Who is This Guy?
McCray excels in press coverage in both man and zone looks. His big frame and nice hand use lets him jam receivers well and he can stay with them down the sideline. You would think that smaller receivers could beat him with quickness, but he shows a great feel for underneath routes in man coverage. He does get beat sometimes by big-bodied players when he plays off-coverage, as he doesn’t have great anticipation for where the receiver is going in off-zone. The defensive scheme plays to his strengths in most occasions, for he is best when covering down the sideline and near the LOS. His worst area of coverage is the deep middle of the field, but the Cover 3 scheme doesn’t ask him to go there too often in zone coverage. McCray is a good tackler (for a corner) but not a great one like Davon House. He often doesn’t wrap up like he should, but he doesn’t miss tackles and usually forces the ball-carrier to the ground with his body. He’s also shown to be a willing tackler, which is more important for corners than perfect form. He doesn’t force a lot of turnovers, but he is superior in coverage to most of the DBs on the team.
The Film Room
I broke down McCray’s three starts this year to try and see what got him moved to the back of the depth chart in 2015.
McCray made his starts against the Miami Dolphins, the New England Patriots and the Indianapolis Colts (in Indy) in weeks 2-4. Here is what I saw.
McCray was an absolute beast in the game against Miami. He primarily faced three players in coverage throughout the game: WR Greg Jennings, WR Devante Parker and TE Jordan Cameron. Parker and Jennings had no chance to beat McCray with the lockdown coverage that he was playing. I loved that the coaching staff let him get up in their faces on several occasions and just play straight man. However, the Dolphins were able to isolate TE Jordan Cameron (who, when healthy, is a beast as a receiver) against McCray and FS Sergio Brown when the Jags switched to Cover 3 looks. Keep in mind now, Cameron is 6’5, 254 lbs., and ran a 4.59 second 40-yard dash at the 2011 NFL Combine. He’s an insane athlete and a huge threat as a receiver. Yet Cameron only beat McCray on one occasion, where he sat down near the bottom of McCray’s zone and McCray played too far off, seeming to think that Brown would pick him up. When Miami tried working Cameron towards the sideline against McCray, he was able to cover well enough to discourage the throw. McCray was not very tenacious in this game as a run defender, but was the best cover corner on the field that day. Also keep in mind that Davon House didn’t play in the second half, yet McCray didn’t miss a beat.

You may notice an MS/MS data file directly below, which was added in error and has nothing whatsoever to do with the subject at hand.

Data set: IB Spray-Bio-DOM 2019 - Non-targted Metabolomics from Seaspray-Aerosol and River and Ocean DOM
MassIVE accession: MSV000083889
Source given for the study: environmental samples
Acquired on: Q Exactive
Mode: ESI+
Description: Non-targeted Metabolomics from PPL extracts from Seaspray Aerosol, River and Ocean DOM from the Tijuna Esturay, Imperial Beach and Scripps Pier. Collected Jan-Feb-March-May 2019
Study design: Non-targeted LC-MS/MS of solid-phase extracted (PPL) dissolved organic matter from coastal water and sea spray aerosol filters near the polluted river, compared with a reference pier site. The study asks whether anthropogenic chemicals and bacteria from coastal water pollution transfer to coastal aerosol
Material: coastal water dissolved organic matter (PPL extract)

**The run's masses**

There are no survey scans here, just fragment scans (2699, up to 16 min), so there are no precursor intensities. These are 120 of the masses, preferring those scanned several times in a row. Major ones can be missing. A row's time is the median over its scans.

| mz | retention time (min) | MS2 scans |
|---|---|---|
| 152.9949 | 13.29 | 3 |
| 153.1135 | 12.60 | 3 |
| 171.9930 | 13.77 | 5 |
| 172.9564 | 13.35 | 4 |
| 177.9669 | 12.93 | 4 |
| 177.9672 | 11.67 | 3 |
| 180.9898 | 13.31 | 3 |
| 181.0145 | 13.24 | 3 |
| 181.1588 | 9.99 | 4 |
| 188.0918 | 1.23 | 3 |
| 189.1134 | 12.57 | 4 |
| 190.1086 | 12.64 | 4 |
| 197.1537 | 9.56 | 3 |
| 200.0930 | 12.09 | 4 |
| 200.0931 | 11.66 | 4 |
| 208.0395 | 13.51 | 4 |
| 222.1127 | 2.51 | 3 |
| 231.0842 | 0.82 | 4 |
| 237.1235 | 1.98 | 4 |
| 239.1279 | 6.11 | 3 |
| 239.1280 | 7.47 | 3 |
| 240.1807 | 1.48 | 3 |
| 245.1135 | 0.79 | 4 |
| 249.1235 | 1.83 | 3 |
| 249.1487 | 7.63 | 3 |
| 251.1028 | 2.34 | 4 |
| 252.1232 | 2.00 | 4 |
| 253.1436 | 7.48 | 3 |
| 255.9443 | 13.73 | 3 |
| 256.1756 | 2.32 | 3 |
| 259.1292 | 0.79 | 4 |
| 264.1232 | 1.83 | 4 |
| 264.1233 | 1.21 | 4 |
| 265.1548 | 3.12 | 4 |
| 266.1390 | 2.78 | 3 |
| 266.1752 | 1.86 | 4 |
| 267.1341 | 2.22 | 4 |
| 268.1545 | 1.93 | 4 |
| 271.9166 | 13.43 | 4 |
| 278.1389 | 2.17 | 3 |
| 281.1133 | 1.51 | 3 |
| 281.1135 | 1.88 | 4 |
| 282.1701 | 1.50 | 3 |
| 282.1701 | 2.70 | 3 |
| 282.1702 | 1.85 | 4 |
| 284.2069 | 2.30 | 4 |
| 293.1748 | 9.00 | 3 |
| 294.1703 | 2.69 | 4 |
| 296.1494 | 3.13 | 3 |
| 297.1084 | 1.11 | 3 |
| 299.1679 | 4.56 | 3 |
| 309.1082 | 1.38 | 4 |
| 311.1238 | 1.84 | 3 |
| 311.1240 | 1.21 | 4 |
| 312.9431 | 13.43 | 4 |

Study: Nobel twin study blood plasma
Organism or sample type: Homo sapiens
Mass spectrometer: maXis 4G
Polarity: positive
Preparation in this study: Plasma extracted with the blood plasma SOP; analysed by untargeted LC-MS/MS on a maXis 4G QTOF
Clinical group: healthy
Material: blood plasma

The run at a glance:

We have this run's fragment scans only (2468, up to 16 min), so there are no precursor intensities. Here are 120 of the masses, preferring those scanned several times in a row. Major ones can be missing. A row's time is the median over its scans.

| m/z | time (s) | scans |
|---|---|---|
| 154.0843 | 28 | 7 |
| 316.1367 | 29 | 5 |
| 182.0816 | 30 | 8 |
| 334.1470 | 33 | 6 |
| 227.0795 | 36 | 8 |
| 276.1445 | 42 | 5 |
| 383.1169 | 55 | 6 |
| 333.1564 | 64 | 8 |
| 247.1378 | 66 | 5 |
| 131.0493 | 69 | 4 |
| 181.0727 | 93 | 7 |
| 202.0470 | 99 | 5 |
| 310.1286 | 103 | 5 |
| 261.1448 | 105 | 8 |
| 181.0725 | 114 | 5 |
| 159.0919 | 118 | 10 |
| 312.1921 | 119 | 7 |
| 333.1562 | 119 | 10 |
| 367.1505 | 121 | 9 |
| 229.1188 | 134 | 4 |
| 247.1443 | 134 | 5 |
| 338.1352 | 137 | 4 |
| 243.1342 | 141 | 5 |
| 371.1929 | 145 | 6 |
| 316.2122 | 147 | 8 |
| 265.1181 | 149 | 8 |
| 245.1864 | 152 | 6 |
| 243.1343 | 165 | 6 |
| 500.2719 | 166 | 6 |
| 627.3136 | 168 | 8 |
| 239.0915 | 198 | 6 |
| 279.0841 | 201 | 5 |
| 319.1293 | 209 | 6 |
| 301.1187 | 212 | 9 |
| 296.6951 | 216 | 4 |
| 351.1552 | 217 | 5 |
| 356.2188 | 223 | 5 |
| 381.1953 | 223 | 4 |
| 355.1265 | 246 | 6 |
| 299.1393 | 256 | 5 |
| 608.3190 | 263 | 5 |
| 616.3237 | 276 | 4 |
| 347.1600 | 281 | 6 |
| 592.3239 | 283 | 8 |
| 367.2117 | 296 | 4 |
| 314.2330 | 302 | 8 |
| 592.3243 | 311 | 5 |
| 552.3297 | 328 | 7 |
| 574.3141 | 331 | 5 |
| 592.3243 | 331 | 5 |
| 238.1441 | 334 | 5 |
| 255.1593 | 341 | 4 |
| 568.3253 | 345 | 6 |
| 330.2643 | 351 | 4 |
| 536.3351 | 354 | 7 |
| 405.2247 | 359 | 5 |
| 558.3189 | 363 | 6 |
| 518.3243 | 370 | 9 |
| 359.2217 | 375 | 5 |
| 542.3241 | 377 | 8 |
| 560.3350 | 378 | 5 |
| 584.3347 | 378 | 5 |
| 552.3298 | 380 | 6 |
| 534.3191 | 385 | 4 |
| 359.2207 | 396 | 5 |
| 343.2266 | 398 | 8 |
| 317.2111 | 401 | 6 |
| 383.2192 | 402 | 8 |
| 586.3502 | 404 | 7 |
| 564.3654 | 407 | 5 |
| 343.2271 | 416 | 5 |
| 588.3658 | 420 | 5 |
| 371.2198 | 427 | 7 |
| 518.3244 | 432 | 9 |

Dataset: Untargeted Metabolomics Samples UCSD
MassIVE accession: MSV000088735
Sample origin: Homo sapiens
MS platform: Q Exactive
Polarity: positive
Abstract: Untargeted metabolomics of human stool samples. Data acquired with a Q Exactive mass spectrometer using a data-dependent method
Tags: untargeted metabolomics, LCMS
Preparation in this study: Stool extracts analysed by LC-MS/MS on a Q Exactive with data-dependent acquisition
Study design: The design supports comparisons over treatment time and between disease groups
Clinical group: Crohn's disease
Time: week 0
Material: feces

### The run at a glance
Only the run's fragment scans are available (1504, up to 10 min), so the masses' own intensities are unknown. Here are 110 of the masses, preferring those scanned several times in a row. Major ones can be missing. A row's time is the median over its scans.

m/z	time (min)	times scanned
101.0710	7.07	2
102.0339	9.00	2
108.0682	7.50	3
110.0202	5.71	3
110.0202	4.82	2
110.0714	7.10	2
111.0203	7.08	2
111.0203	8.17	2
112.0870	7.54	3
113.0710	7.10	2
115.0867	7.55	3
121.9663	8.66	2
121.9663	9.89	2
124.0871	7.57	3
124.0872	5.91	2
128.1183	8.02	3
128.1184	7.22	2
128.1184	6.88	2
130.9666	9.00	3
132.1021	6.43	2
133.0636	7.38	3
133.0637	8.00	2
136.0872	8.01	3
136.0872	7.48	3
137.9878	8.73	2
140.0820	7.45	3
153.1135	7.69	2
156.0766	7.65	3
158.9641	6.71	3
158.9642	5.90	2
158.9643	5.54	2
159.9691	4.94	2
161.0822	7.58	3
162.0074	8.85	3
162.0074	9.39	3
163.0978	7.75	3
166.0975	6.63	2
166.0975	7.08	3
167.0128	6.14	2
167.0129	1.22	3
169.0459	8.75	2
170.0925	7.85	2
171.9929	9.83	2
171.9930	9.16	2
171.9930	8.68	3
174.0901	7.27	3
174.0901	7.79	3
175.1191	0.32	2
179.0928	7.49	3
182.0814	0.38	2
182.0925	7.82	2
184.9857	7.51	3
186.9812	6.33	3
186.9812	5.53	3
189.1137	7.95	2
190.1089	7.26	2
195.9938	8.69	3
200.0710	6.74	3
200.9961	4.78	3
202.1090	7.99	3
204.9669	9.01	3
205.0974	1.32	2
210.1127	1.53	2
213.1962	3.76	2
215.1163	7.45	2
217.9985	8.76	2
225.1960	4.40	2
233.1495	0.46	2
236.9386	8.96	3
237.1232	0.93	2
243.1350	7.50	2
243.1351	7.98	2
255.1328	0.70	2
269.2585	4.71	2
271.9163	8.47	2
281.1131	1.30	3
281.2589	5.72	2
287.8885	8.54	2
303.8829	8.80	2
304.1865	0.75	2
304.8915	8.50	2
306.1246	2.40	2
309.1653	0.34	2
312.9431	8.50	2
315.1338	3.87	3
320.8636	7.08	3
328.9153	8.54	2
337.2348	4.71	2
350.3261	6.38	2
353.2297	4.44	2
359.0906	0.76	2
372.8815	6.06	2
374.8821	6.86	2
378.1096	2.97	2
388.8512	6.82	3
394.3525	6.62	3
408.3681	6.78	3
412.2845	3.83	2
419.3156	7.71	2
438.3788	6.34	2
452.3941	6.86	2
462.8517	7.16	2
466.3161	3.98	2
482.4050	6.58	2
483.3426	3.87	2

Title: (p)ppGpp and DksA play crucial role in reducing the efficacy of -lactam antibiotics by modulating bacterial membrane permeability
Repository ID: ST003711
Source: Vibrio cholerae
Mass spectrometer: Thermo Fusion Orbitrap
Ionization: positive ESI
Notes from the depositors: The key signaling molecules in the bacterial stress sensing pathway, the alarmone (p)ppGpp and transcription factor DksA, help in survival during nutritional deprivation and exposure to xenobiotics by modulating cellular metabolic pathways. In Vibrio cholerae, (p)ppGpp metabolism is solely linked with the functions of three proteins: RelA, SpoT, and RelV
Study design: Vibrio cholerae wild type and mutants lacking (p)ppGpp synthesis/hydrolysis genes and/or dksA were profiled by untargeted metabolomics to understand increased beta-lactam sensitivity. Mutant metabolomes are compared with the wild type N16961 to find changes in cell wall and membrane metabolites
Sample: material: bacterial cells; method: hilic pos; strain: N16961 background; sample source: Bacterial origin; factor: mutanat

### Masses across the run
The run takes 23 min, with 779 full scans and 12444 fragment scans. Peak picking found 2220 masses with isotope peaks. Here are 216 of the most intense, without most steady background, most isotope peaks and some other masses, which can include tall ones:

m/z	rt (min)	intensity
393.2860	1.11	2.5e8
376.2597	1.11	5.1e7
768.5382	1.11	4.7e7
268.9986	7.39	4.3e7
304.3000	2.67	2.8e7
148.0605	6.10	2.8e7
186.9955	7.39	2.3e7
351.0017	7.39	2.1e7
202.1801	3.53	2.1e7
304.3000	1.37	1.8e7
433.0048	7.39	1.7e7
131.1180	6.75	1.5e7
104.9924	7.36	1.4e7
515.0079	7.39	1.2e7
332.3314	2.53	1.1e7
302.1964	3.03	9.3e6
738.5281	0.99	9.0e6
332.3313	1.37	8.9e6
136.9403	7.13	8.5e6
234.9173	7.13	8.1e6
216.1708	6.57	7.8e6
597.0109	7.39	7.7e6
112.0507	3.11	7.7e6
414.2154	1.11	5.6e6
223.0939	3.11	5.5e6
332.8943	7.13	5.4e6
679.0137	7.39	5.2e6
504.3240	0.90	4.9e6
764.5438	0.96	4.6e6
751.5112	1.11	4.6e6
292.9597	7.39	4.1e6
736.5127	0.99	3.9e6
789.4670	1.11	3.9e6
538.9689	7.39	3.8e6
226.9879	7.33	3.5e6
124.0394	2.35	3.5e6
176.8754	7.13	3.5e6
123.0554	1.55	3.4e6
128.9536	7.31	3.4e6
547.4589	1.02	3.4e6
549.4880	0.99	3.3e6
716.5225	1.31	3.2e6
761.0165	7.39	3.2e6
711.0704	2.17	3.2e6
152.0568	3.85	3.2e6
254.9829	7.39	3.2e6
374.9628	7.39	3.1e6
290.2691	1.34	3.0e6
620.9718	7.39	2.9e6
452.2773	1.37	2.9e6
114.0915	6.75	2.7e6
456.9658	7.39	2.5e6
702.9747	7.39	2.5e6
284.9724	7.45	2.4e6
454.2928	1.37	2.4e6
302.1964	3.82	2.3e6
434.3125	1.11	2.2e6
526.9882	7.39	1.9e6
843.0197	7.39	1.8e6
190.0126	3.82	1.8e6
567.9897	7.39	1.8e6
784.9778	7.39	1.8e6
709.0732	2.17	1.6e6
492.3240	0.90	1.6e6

McCray had another good game against the Patriots, but he (along with the entire team) digressed from the week before. He was mostly matched up with WR Aaron Dobson, although he did have to face Rob Gronkowski in the red zone. He also faced WR Julian Edelman and RB Dion Lewis. It seemed like the New England game-plan early on involved Dobson a lot in an attempt to expose the young corner and mediocre safeties on our defense, but McCray was having none of that. Dobson did end up beating McCray near the end zone, where McCray clearly thought Brady was going to throw a corner route to Dobson, but Dobson ran a slant and was open. However, on this play, McCray recognized what was happening quickly enough to come back to the ball, hit Dobson and force an incompletion (credited as a drop by Dobson because he could have caught the ball, but McCray helped force that play). This game also had my favorite play by McCray in the entire film session. Lined up against WR Julian Edelman (one of the league’s best small receivers) on the perimeter, Edelman ran a “zig” route, where he steps in and acts like he’s running a slant, then cuts outside and runs parallel to the goal-line. You may remember Edelman scoring on this exact route in Super Bowl 49. McCray somehow put himself in a perfect position to cover both the slant and the out routes, didn’t bite on the pump fake by Brady, and blanketed Edelman (the Patriots did score a TD on the play, but not because of McCray). McCray looked pretty good in coverage despite the rest of the defense getting carved up by underneath routes and screens (as the Patriots did to most teams this season). He also looked more aggressive as a run defender and a tackler, making a really nice wrap-up as well as setting the edge on some screens. (P.S. If you like highlight tackles, S James Sample made one of the best tackles of the year on Patriots RB James White in this game).